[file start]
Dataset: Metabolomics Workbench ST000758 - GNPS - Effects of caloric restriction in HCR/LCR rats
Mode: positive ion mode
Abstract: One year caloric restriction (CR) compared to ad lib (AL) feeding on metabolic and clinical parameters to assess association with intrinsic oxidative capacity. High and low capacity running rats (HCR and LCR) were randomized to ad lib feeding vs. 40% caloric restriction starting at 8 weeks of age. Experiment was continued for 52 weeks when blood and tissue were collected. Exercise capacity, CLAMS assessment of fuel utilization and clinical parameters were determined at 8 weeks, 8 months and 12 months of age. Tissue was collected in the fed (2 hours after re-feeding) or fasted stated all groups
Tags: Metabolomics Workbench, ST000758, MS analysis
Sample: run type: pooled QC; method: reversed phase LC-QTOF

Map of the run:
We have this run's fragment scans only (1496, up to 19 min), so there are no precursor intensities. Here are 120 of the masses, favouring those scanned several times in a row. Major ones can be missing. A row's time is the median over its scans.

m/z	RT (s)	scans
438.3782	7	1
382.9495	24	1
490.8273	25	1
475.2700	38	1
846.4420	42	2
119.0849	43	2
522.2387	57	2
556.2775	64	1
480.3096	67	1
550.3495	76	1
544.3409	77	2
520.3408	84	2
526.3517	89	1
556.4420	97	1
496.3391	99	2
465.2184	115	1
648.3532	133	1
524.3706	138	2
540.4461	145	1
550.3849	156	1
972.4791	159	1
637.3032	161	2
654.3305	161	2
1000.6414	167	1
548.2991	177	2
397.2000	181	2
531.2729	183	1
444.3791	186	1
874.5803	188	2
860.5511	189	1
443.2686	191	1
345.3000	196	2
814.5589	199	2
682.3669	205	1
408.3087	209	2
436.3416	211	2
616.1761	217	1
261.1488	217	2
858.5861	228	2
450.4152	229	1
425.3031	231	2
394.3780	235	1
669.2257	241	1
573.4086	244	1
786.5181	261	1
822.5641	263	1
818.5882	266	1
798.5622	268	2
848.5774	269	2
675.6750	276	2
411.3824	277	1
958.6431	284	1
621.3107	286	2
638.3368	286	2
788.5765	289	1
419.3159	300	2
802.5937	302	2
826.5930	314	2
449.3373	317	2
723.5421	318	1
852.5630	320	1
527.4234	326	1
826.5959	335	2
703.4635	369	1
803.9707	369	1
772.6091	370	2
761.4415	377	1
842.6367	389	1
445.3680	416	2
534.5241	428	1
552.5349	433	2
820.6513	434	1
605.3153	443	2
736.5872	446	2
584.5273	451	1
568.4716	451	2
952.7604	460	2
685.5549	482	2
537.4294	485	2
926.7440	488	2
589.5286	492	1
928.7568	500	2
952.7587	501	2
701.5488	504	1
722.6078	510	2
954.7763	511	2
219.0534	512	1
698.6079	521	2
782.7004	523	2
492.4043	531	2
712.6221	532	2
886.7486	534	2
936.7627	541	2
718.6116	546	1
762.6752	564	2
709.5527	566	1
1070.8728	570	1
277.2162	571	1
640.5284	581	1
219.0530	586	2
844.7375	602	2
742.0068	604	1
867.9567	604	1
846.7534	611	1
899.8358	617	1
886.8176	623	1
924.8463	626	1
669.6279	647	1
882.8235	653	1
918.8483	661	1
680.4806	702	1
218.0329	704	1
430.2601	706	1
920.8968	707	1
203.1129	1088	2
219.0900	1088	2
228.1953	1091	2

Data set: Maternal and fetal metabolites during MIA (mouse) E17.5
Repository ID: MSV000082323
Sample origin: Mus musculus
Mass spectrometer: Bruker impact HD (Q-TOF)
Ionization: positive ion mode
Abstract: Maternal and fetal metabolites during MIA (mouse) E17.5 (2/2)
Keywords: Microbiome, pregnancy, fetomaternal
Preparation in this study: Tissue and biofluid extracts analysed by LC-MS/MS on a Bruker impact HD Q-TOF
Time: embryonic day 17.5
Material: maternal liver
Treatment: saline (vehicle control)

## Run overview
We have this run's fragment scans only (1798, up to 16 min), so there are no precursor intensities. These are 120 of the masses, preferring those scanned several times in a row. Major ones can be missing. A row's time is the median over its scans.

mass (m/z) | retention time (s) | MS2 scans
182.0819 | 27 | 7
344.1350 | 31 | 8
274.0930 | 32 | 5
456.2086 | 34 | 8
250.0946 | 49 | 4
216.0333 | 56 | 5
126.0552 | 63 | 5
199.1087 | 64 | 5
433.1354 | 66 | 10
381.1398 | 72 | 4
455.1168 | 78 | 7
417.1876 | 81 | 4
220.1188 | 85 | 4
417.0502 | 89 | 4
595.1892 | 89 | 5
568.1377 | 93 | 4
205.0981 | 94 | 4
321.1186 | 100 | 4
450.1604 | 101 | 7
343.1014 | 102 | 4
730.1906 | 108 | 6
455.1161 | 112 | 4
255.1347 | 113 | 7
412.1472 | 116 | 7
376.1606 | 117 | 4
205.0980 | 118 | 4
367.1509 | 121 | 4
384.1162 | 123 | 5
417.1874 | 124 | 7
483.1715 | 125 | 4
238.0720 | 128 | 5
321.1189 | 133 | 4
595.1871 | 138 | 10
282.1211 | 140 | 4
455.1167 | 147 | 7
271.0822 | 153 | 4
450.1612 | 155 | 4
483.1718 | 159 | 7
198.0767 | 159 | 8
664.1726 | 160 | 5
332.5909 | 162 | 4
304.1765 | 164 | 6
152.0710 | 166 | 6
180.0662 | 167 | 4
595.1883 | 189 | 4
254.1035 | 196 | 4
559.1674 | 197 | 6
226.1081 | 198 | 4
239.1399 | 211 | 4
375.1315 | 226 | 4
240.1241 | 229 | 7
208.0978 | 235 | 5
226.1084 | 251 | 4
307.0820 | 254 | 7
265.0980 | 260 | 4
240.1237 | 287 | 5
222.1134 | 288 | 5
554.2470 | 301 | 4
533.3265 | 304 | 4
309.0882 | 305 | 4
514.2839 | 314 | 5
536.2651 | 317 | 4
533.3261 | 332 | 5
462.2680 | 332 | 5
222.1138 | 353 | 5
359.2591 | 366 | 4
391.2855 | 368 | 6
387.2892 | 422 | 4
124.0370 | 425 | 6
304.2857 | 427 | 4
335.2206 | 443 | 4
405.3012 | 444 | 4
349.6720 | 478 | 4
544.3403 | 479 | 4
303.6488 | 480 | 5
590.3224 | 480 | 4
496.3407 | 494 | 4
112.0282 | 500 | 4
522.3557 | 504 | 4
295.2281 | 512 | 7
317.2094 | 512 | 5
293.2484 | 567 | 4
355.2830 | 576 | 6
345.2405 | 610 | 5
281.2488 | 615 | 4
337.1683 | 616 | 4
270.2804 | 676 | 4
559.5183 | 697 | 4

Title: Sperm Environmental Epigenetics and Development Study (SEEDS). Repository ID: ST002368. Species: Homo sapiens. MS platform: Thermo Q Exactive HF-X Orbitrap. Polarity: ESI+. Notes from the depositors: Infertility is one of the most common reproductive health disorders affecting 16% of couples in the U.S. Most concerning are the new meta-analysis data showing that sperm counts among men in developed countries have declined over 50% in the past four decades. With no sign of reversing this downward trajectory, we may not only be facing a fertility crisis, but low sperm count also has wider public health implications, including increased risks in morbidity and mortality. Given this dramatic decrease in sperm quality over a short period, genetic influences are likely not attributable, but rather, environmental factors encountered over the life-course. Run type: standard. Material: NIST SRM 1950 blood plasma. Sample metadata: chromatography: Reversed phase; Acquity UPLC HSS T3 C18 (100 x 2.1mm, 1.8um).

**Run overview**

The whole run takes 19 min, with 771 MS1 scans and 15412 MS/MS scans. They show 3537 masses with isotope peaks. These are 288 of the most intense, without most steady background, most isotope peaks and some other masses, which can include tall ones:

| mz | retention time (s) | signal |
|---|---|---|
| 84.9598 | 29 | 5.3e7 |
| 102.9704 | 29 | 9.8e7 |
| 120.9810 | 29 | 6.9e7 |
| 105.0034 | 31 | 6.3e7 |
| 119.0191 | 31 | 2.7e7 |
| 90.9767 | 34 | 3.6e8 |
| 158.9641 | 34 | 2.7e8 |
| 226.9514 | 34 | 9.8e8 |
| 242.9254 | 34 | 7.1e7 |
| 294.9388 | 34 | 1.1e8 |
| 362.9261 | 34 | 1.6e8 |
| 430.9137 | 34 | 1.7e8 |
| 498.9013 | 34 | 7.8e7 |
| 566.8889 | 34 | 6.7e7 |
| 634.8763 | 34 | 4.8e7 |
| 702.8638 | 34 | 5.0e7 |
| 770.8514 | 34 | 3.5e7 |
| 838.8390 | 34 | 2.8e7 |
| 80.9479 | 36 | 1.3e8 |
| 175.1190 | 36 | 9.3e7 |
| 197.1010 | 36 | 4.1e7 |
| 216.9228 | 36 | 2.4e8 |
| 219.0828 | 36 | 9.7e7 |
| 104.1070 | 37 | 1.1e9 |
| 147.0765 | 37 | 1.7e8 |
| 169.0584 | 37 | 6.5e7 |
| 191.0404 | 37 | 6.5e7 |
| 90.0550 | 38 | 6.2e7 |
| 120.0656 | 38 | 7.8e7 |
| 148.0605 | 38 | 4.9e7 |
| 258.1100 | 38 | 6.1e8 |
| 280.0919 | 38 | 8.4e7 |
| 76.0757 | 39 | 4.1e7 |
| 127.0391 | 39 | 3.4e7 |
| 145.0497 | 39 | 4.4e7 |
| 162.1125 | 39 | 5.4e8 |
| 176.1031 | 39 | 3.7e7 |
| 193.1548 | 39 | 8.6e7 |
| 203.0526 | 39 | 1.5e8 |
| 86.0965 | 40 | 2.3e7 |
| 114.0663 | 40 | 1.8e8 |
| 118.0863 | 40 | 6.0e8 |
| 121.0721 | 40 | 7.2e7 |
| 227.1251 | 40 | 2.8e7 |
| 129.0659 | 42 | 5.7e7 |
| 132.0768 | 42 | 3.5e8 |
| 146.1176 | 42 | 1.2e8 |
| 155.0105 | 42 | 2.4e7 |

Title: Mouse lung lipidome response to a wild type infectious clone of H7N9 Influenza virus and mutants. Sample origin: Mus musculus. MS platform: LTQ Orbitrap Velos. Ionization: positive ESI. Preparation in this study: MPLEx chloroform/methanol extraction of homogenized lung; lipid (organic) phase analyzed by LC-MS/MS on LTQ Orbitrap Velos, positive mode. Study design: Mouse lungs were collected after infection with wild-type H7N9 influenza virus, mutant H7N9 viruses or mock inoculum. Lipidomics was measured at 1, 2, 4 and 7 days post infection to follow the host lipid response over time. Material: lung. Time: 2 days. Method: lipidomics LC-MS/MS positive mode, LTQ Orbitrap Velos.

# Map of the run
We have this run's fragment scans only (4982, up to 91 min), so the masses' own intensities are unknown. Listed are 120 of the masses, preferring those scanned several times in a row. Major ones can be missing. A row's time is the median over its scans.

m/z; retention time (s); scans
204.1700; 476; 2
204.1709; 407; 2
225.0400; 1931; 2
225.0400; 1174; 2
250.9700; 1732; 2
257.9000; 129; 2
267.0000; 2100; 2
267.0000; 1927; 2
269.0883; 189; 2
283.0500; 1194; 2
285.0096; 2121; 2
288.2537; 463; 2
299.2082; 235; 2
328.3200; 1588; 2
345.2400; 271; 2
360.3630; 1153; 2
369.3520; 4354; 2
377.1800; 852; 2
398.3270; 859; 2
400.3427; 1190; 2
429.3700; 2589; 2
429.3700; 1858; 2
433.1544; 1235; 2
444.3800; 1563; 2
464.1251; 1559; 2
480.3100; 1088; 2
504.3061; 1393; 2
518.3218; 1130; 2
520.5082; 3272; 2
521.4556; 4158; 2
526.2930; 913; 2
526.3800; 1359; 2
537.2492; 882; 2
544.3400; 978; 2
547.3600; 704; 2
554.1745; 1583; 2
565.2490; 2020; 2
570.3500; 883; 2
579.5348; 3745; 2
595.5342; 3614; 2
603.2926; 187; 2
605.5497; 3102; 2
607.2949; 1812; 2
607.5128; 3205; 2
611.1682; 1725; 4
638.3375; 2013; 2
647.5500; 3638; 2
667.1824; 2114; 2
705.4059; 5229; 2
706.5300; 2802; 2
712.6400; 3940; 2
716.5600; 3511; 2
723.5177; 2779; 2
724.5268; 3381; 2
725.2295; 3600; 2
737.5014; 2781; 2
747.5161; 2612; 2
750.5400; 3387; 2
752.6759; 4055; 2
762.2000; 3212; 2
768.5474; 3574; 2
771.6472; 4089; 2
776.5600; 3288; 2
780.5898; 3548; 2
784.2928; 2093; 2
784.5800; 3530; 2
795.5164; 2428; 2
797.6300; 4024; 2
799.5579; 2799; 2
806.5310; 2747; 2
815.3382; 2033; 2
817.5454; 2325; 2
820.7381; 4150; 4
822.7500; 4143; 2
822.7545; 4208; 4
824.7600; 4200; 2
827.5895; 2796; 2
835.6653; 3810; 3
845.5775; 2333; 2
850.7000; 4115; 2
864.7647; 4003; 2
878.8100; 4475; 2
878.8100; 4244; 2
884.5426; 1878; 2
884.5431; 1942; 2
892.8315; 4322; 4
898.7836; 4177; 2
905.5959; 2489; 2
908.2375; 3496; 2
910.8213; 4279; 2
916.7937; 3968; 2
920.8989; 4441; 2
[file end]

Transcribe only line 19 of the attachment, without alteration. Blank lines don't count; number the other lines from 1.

544.3409	77	2